13 ways to prepare your kids for independence

Are you at the stage where you're thinking of letting your child outdoors alone for the first time? Whether you're riddled with panic, or pushing them out of the door, Mumsnetters have some gentle words of wisdom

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1. Don't force it - getting the timing right is crucial


"We haven't yet, and until my eight-year-old daughter proves she can cross the road by herself, we won't. Also, I think she'd panic at the moment. I've told her that I won't be walking her to secondary school, so at some point she'll just have to be brave and do it!"


2. Establish a clear set of boundaries


"I didn't let my son go out on his own until he was at junior school, and then it was just to the park to play football with friends. But I always saw them across the roads. Ground rules were obviously not to speak with strangers, to come back at a certain time, and to come straight back if anyone had an accident."


3. Keep their first adventures close to home


"My daughter gets to play out in the garden and ride her bike between the two lamp posts outside the house, where I can see her clearly. Luckily her best friend lives next door so they are allowed in the same bit."


4. Use an upcoming holiday to lay the groundwork


"I do think it's really important for children to gradually gain some independence. Camping and holidays are great opportunities for them to go and buy milk/bread or play with friends away from us."


5. Always assess the current environment


"We live in a city. The biggest issue is the busy roads and my biggest worry is inconsiderate drivers - people go over red lights all the time, even on the crossings right by the schools."

"We live in a tiny rural village so the kids quite often go to each other's houses or the corner shop together. But we have eyes and ears dotted all over (just don't tell them!)."


6. Go at a pace that's right for you


"My daughter was nine when she started going to school alone. It's not far - literally up the hill and around a corner. I started gradually letting her go a bit more each time. To begin with it was just the last twenty yards (in sight of me), then a bit further etc until I was going halfway up the hill and no more. One morning I was really ill with a chest infection and she said, 'I can go on my own mummy.' I watched from the window and she met up with her friends along the road. After that I never took her again - she wouldn't let me!"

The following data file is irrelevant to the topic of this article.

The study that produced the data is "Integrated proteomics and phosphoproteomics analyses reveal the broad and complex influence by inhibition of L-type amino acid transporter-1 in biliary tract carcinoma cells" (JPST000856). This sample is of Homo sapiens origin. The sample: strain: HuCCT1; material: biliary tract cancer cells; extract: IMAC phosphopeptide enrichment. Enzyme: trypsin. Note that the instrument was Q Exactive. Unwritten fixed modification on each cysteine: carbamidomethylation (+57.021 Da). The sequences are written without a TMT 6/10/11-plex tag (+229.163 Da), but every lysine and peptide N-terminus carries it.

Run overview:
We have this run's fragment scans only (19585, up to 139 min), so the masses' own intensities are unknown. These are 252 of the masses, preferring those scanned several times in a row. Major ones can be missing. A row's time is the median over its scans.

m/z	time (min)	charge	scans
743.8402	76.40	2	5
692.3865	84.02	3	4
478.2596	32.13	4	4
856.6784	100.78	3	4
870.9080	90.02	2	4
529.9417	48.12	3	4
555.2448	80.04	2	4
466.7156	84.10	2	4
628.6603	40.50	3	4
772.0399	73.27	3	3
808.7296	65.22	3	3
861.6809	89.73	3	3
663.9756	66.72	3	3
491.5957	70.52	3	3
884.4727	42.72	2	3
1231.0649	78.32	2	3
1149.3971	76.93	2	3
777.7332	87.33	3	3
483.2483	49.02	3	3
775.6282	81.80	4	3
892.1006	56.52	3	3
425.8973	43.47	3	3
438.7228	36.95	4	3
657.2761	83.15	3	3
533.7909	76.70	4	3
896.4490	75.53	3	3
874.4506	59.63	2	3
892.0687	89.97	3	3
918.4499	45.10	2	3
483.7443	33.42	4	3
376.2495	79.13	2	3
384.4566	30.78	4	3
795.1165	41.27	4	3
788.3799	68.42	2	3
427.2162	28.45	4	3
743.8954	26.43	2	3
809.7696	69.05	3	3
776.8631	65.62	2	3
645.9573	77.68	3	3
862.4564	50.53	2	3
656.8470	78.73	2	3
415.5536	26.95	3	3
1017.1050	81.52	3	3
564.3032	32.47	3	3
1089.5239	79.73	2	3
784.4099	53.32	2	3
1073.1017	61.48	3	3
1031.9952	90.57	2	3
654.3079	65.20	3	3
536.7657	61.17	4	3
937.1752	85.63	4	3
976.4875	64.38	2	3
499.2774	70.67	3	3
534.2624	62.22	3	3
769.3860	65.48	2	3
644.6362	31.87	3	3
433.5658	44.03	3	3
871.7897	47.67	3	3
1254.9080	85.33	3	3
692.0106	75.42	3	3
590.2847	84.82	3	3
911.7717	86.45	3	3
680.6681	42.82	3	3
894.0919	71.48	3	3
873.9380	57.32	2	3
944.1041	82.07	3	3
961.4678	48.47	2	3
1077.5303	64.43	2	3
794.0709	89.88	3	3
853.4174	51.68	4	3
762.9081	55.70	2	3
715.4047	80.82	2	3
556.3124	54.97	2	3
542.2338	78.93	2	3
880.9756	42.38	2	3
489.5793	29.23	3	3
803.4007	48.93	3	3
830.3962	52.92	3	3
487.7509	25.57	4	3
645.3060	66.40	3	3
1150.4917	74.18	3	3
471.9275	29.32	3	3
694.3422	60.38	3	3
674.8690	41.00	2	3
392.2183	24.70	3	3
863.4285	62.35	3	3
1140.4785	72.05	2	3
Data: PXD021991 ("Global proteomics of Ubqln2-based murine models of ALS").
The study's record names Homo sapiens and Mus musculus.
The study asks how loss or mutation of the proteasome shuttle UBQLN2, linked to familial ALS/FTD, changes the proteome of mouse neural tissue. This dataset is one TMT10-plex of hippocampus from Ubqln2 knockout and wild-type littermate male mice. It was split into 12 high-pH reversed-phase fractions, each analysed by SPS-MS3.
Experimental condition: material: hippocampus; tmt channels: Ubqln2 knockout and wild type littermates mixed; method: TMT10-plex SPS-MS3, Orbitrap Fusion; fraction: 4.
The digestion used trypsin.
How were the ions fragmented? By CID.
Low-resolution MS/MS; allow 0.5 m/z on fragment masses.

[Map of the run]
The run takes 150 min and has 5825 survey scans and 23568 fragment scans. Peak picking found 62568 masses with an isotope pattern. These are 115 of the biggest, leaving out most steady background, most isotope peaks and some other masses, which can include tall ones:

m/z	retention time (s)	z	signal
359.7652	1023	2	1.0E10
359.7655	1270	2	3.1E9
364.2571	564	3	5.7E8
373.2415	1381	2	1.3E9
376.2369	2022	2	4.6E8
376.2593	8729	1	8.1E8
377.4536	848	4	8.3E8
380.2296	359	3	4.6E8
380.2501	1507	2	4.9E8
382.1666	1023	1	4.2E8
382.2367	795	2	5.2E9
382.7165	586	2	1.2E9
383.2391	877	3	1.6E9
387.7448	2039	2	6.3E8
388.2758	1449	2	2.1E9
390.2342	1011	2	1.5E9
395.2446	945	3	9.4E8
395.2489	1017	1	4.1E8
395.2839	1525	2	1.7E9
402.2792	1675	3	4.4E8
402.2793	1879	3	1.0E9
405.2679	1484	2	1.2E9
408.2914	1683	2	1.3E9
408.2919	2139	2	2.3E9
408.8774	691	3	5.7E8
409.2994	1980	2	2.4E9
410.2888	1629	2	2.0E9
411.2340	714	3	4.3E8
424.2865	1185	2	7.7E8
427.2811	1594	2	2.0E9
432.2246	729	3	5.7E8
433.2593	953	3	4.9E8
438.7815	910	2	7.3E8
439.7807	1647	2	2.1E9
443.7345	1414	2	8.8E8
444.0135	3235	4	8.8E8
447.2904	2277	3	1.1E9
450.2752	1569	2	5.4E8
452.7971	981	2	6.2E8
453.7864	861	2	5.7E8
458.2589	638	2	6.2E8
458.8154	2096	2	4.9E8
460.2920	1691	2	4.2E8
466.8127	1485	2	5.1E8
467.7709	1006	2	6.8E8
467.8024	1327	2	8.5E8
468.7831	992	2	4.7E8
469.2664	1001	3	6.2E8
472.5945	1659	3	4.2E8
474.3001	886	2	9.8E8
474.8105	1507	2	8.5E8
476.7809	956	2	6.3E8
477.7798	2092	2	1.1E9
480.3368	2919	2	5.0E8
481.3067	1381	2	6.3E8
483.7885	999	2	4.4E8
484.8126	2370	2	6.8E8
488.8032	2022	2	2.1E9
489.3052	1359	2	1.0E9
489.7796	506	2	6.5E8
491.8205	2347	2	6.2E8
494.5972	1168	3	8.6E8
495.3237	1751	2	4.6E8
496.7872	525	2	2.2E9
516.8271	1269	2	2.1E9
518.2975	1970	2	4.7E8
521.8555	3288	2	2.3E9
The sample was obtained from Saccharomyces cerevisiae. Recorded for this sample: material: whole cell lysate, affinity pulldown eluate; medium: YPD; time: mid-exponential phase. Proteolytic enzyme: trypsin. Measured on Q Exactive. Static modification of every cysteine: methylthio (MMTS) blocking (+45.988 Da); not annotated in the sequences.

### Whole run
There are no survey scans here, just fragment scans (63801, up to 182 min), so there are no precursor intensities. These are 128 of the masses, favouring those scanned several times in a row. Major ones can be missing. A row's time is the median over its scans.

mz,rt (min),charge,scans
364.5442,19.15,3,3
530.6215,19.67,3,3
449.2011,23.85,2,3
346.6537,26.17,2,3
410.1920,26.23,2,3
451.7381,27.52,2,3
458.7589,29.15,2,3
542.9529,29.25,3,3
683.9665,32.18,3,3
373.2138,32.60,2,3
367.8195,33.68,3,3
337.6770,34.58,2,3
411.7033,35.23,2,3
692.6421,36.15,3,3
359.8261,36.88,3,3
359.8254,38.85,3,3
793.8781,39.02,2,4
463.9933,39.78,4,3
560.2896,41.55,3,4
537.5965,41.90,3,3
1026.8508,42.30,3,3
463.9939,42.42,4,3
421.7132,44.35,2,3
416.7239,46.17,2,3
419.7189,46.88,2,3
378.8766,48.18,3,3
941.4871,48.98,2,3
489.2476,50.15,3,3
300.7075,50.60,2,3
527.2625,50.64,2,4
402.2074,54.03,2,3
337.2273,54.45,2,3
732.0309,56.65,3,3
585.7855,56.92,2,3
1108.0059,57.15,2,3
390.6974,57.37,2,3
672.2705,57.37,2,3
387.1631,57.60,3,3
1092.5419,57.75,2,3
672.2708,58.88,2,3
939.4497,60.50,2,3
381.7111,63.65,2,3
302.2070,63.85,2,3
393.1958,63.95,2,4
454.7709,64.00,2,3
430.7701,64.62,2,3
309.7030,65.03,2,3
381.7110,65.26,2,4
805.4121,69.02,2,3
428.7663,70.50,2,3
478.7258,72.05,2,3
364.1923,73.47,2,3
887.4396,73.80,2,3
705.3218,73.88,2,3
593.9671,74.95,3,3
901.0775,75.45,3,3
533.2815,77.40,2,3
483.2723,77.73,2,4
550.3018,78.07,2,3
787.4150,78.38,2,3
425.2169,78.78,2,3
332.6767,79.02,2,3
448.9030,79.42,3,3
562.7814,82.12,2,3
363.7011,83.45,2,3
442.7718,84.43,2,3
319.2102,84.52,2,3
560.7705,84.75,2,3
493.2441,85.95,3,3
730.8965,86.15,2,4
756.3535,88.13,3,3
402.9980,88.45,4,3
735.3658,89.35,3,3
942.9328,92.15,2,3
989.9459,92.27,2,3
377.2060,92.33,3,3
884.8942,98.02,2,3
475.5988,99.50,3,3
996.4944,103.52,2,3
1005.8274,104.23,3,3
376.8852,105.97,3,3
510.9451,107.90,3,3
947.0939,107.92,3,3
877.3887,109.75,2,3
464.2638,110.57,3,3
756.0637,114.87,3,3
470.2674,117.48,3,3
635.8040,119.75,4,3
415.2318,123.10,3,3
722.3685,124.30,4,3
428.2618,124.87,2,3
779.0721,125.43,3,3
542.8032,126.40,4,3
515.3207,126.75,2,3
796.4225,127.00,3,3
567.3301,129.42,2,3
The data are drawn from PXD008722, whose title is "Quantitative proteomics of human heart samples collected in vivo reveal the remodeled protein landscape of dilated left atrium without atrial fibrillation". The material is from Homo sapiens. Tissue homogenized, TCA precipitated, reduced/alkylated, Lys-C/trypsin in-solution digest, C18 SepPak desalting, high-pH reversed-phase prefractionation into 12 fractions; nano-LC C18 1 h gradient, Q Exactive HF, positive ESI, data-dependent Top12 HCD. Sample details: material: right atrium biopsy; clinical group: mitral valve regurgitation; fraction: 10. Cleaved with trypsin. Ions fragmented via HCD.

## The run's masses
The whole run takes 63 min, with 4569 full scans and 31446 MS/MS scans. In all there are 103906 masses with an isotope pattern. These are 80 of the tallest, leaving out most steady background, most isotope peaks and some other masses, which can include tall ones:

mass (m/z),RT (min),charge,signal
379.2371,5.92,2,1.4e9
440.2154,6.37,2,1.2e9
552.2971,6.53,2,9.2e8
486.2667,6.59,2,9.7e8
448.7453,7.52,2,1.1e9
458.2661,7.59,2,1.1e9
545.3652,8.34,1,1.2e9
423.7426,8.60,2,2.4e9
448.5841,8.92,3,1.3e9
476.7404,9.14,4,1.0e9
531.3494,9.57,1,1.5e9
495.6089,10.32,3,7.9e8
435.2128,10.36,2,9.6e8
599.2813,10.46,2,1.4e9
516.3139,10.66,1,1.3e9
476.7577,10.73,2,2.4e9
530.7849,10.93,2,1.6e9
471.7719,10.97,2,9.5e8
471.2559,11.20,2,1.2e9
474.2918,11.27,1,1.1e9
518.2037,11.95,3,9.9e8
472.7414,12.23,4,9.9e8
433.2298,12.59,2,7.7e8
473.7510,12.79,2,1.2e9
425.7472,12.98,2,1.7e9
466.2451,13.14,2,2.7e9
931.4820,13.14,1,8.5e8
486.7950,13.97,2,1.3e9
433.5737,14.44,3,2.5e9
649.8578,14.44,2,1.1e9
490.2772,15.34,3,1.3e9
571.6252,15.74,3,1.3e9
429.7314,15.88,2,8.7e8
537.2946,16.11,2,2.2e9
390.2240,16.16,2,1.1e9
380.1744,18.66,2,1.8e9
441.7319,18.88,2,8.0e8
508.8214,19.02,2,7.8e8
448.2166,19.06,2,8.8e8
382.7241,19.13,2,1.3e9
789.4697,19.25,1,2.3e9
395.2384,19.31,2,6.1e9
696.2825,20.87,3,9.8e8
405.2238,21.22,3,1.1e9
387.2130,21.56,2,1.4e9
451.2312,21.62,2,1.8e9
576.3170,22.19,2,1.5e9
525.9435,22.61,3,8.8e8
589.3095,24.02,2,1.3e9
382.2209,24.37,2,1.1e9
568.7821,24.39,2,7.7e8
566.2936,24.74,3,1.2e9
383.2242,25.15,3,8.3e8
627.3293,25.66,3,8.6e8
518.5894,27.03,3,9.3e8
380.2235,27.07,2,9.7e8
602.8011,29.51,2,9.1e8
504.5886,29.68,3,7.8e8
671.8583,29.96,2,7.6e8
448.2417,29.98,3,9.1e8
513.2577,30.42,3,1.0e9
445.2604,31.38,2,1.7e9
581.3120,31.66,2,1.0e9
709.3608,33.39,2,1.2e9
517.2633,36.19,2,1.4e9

7. Rally a force of like-minded parents


"When my son was seven he was allowed to go along the road to his friend's house. He didn't know I phoned his friend's mum just before he left and she phoned me once he had arrived safely."


8. Don't underestimate the powers of modern technology


"I must admit I was a bit reluctant to allow my daughter to go into town by herself. I bought her a mobile phone just in case she needed to contact me. She called twice just to say hello and met me an hour later. She had a fantastic time and having that bit of independence has really boosted her confidence!"


9. There's always safety in numbers


"If my daughter's with a friend, then she's allowed to go into town or to the shops after school. She has a watch and I agree to meet her at a given time."


10. There's absolutely no shame in going rogue


"Mine were nine. I let them ride their bikes the quiet way through side streets to buy ice creams. I was so beside myself with worry that they'd take the main road instead, that I sneaked out with my bike and cycled off after them. When I got there I hid round the corner as I didn't want them to think I didn't trust them. That night they said, 'We saw you, you know, mum. You didn't need to follow us.'"


11. Take time to step back and reap the benefits


"My nine-year-old son started walking to school on his own this year - it's 1km with a couple of busy roads, and I was bricking it! He's been so responsible though. It's amazing to see him seek, and thrive on, his independence."


12. Never forget that this too, shall pass...


"My son went into town on the bus to meet friends from about 13. Now he's 17, it's mostly him begging us for a lift at midnight and us going, 'No, get a bloody taxi or sleep at a friend's house' etc."


13. ...and they may well be a lot more grown up than you think


"My son was about eight and I’d given permission for him and his little friend to walk to the local garage for a hot chocolate. They decided to walk the mile into the city instead and go to a grand cafe. They then walked home beaming while the other boy's mother and I were quietly freaking out. He informed me afterward that he'd even left a tip. He was EIGHT!"


  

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Last updated: 4 months ago